My mother has a reverse mortgage. I am 59, and my husband and I are moving into my mother's house to take care of her. My brother and sister and I are currently in mom's will to inherit the house.
With Mom's and my siblings' concurrence, my husband and I will begin paying off the reverse mortgage, and Mom wants to put us on the deed of the house as co-owners. Upon her death we will buy out my siblings and remain in the house and continue to pay off the reverse mortgage.
Will we have to get a new mortgage to pay off the reverse mortgage if mom dies before I am 62? It is my understanding that as a co-owner under the required age of 62 I wouldn't be able to keep the reverse mortgage.
Ilyce and Samuel respond
Reverse mortgages are loan products that allow homeowners over the age of 62 to obtain a loan against the equity they have built up in their homes. If homeowners are married, at least one spouse must be at least 62 years of age to qualify for the reverse mortgage.
When you take out a reverse mortgage, you either get a lump sum or a credit card to use against the amount of the reverse mortgage. You can also set up your reverse mortgage to provide a monthly stream of income to live on or use in other ways during retirement.
A reverse mortgage does not generally require any payments made by the homeowner to the lender. The lender expects repayment at the time the home ceases to be used as the primary residence for the senior citizen (if, for example, the owner moves into a retirement home or assisted living) or dies.
One of the best parts of a reverse mortgage is that the amount owed to the lender can never exceed what the home is worth. So, even if the amount owed to the lender balloons to 150 percent of what was borrowed, the lender is limited to whatever the home fetches at sale and cannot go after the estate or the heirs for the difference.
But safeguards have been put into place to prevent homeowners from doing an end run around the lender.
For example, imagine a scenario where a very elderly homeowner takes out a reverse mortgage, then places her senior citizen child in title with her. When the mother dies, the child would become the owner of the home. If the child then waited until his or her child is 62 years old, and added that person to the title of the home, and so on, it's easy to imagine how the lender would never be repaid.
Therefore, a reverse mortgage may generally be taken out by a husband and wife who are senior citizens and while either of them live in their home as a primary residence, the loan will stay in place. The loan must be repaid when the home is sold, ceases to be a primary residence, or the owners pass away.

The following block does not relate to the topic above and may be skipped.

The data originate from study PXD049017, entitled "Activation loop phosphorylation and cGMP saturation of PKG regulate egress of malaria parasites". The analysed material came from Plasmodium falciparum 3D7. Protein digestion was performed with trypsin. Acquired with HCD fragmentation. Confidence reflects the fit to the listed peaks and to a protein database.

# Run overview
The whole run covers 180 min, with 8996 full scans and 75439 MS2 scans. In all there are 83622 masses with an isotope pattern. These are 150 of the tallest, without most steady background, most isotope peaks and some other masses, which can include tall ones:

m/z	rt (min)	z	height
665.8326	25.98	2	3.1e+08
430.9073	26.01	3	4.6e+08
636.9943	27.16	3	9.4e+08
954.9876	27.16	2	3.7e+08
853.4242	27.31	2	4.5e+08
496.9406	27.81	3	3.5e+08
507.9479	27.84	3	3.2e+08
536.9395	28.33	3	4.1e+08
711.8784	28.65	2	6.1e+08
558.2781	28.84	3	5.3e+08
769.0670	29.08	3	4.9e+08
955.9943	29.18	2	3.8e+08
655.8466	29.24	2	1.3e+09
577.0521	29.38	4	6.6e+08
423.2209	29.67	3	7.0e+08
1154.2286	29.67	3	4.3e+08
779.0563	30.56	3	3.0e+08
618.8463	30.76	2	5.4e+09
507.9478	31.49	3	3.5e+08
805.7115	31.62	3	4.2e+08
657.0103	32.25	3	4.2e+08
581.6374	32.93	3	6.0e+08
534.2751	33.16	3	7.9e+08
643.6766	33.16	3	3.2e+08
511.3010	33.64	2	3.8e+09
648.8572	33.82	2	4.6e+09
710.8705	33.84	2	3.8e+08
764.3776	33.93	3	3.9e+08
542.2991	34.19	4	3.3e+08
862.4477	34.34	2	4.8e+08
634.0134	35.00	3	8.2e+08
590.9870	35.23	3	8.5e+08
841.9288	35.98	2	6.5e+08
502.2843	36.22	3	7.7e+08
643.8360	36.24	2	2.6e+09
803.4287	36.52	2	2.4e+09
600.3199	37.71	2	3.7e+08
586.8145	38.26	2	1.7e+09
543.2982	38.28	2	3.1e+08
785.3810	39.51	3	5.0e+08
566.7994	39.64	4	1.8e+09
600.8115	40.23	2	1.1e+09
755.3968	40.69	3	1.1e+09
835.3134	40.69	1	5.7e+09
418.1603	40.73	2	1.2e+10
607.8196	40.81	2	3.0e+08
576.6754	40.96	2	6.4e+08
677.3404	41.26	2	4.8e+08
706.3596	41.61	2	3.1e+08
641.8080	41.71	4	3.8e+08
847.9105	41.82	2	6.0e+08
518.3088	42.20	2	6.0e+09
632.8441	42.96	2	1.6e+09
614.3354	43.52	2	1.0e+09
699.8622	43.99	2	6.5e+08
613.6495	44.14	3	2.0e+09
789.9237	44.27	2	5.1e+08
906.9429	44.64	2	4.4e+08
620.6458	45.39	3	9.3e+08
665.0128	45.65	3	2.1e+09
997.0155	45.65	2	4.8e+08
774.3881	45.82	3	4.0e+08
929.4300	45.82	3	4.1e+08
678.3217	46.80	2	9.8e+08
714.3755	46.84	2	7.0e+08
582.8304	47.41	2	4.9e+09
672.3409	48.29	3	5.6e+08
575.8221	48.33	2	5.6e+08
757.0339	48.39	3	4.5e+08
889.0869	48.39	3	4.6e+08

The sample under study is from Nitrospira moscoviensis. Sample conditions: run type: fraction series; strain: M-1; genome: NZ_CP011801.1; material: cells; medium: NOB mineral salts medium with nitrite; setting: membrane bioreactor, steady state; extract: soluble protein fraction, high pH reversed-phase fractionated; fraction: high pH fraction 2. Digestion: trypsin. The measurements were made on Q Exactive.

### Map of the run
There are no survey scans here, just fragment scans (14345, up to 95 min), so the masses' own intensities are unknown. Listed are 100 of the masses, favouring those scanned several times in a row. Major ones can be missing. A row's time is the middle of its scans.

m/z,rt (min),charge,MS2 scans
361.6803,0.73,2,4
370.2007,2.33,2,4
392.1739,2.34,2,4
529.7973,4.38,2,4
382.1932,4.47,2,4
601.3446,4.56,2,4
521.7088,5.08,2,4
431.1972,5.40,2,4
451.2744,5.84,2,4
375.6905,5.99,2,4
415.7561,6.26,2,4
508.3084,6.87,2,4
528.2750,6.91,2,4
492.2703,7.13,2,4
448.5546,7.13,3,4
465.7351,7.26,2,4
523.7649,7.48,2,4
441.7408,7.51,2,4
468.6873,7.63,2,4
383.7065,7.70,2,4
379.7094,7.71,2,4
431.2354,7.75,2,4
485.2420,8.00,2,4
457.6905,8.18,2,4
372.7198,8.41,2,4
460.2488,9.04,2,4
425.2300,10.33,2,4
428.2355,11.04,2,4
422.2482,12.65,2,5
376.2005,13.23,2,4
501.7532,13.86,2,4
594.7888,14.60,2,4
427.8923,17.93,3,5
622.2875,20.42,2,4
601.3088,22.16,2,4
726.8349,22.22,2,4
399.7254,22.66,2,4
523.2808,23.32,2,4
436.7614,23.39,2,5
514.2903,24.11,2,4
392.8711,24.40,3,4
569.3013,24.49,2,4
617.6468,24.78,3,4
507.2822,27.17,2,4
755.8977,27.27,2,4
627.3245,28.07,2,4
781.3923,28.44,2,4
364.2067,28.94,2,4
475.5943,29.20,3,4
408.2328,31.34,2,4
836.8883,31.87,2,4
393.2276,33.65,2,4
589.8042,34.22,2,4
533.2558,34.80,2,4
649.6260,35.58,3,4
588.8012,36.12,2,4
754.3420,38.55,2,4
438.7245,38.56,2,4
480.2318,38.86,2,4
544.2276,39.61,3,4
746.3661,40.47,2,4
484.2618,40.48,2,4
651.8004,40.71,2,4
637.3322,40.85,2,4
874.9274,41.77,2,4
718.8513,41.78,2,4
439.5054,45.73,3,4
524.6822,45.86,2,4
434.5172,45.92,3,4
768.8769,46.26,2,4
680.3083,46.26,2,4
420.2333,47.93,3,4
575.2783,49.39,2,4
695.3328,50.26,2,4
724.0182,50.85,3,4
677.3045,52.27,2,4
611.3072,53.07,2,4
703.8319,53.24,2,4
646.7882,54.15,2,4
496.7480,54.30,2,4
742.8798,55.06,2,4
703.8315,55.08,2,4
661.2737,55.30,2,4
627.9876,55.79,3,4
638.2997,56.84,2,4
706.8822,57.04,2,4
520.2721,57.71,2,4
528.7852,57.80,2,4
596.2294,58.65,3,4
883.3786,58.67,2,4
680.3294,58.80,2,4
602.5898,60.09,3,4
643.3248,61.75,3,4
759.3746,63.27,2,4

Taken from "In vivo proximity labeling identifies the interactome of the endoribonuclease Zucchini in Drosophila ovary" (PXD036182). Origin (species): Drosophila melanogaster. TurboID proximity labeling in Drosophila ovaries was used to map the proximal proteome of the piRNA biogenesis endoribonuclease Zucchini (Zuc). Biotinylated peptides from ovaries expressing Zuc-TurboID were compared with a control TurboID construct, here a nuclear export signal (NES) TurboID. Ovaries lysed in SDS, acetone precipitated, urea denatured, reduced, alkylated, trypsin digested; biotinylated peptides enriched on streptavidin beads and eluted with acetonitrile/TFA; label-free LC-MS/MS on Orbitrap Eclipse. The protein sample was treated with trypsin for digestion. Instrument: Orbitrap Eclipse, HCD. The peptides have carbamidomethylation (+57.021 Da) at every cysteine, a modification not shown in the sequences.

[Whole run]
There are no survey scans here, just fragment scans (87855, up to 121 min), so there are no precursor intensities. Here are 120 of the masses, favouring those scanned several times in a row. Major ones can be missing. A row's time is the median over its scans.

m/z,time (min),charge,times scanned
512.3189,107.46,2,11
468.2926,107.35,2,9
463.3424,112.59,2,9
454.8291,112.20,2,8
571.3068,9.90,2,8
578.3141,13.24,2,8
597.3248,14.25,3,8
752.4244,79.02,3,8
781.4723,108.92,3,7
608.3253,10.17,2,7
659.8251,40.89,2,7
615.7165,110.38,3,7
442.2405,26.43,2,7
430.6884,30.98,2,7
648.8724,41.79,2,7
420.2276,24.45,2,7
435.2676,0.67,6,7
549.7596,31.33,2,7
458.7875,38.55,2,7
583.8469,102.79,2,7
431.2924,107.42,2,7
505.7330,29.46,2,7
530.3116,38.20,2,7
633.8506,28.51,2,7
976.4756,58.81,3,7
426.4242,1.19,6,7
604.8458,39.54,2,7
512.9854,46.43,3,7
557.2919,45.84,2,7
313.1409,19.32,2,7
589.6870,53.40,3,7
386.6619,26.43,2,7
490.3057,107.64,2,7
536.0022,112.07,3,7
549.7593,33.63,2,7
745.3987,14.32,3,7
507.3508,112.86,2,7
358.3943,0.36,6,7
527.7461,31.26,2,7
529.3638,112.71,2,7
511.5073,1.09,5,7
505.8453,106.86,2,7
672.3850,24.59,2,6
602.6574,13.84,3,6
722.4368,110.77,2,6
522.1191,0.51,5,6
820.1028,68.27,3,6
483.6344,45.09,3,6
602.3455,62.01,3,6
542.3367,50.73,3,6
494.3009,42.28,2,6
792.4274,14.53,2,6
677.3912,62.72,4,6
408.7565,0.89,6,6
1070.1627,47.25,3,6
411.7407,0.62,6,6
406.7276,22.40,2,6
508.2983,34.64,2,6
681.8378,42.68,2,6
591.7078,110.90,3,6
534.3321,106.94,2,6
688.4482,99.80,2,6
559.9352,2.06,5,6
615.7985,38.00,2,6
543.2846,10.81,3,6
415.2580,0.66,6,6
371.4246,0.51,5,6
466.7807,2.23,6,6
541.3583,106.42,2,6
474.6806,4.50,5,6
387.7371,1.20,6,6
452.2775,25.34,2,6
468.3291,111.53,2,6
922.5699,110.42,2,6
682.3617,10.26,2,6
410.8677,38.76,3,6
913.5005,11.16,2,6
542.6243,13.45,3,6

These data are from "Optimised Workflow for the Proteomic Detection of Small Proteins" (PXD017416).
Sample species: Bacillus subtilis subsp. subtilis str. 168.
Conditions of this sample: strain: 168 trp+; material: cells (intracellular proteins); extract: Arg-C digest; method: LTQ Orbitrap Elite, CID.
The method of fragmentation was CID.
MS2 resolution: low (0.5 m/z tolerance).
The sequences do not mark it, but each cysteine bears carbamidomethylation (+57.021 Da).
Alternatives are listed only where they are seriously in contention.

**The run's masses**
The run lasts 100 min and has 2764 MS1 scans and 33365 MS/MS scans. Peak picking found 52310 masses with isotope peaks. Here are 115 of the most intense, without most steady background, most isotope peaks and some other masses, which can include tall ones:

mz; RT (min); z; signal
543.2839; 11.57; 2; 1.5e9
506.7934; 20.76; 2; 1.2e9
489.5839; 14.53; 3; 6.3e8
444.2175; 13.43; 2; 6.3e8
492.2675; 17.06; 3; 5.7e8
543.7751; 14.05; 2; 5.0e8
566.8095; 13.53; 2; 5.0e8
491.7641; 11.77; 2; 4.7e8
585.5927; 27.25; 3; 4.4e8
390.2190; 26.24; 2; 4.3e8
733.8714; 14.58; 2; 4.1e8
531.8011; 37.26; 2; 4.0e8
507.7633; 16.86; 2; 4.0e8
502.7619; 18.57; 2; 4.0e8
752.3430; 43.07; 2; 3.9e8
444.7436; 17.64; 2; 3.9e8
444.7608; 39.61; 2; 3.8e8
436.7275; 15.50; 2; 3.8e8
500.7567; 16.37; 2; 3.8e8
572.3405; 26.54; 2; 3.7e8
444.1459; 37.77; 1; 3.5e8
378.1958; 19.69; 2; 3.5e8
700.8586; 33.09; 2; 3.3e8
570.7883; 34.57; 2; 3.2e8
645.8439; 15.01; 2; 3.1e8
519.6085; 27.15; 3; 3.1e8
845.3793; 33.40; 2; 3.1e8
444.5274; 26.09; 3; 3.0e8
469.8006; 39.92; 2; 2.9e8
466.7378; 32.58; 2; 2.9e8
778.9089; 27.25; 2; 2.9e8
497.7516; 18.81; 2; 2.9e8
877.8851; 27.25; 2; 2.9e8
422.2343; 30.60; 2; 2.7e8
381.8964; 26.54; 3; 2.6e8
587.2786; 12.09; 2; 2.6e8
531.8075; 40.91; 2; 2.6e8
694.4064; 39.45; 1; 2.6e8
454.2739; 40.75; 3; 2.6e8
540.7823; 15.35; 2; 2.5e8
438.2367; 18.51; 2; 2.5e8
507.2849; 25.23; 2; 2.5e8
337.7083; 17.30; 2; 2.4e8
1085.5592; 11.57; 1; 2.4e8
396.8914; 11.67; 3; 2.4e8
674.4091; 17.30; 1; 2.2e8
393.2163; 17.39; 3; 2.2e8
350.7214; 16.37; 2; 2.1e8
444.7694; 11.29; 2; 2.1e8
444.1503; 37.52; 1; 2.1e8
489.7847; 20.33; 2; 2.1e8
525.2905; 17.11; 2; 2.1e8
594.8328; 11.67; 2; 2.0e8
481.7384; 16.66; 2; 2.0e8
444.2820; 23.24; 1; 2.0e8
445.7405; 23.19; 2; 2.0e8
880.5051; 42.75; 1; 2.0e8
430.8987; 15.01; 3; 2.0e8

If you and your siblings wish to inherit the home, you will have to find a way to pay off the lender. Your letter raises an interesting issue, since most reverse mortgage lenders are not set up to take multiple or even monthly payments for these loans. Typically, a single check is handed over at a closing and the account is closed.
Have you spoken to your mother's reverse mortgage lender about this plan? Do you have written guidance from the lender on how and where to make these payments? Do you know how much you can pay off?
Instead of waiting for your mother to die, consider "buying" the home from her now before any more interest accrues on the reverse mortgage loan.
Mortgage interest rates are at record lows right now. Thirty-year mortgages can be had for just over 4 percent, and a 15-year loan might be had for less than 3.5 percent (as of the middle of September).
If you take out a loan now at 4 percent for the purchase price of the home, and pay off the reverse mortgage, which is accruing interest at 7 or maybe even 8 percent, you'll be way ahead of the game.
You can hire an agent to establish a value for the property and determine with your siblings if the market price is acceptable to them. If it is, you can take out a loan, pay off the reverse mortgage, and either make payments to your siblings now or later, when your mother dies and you inherit the rest of her estate.
Meanwhile, you will own the property and lock in a mortgage at a historic low.
To find out more, and to create the documents needed to make this happen, including changing your mother's will to reflect this move, please consult with a real estate or estate attorney.
Ilyce R. Glink's latest book is "Buy, Close, Move In!" Samuel J. Tamkin is a Chicago-based real estate attorney. Distributed by Tribune Media Services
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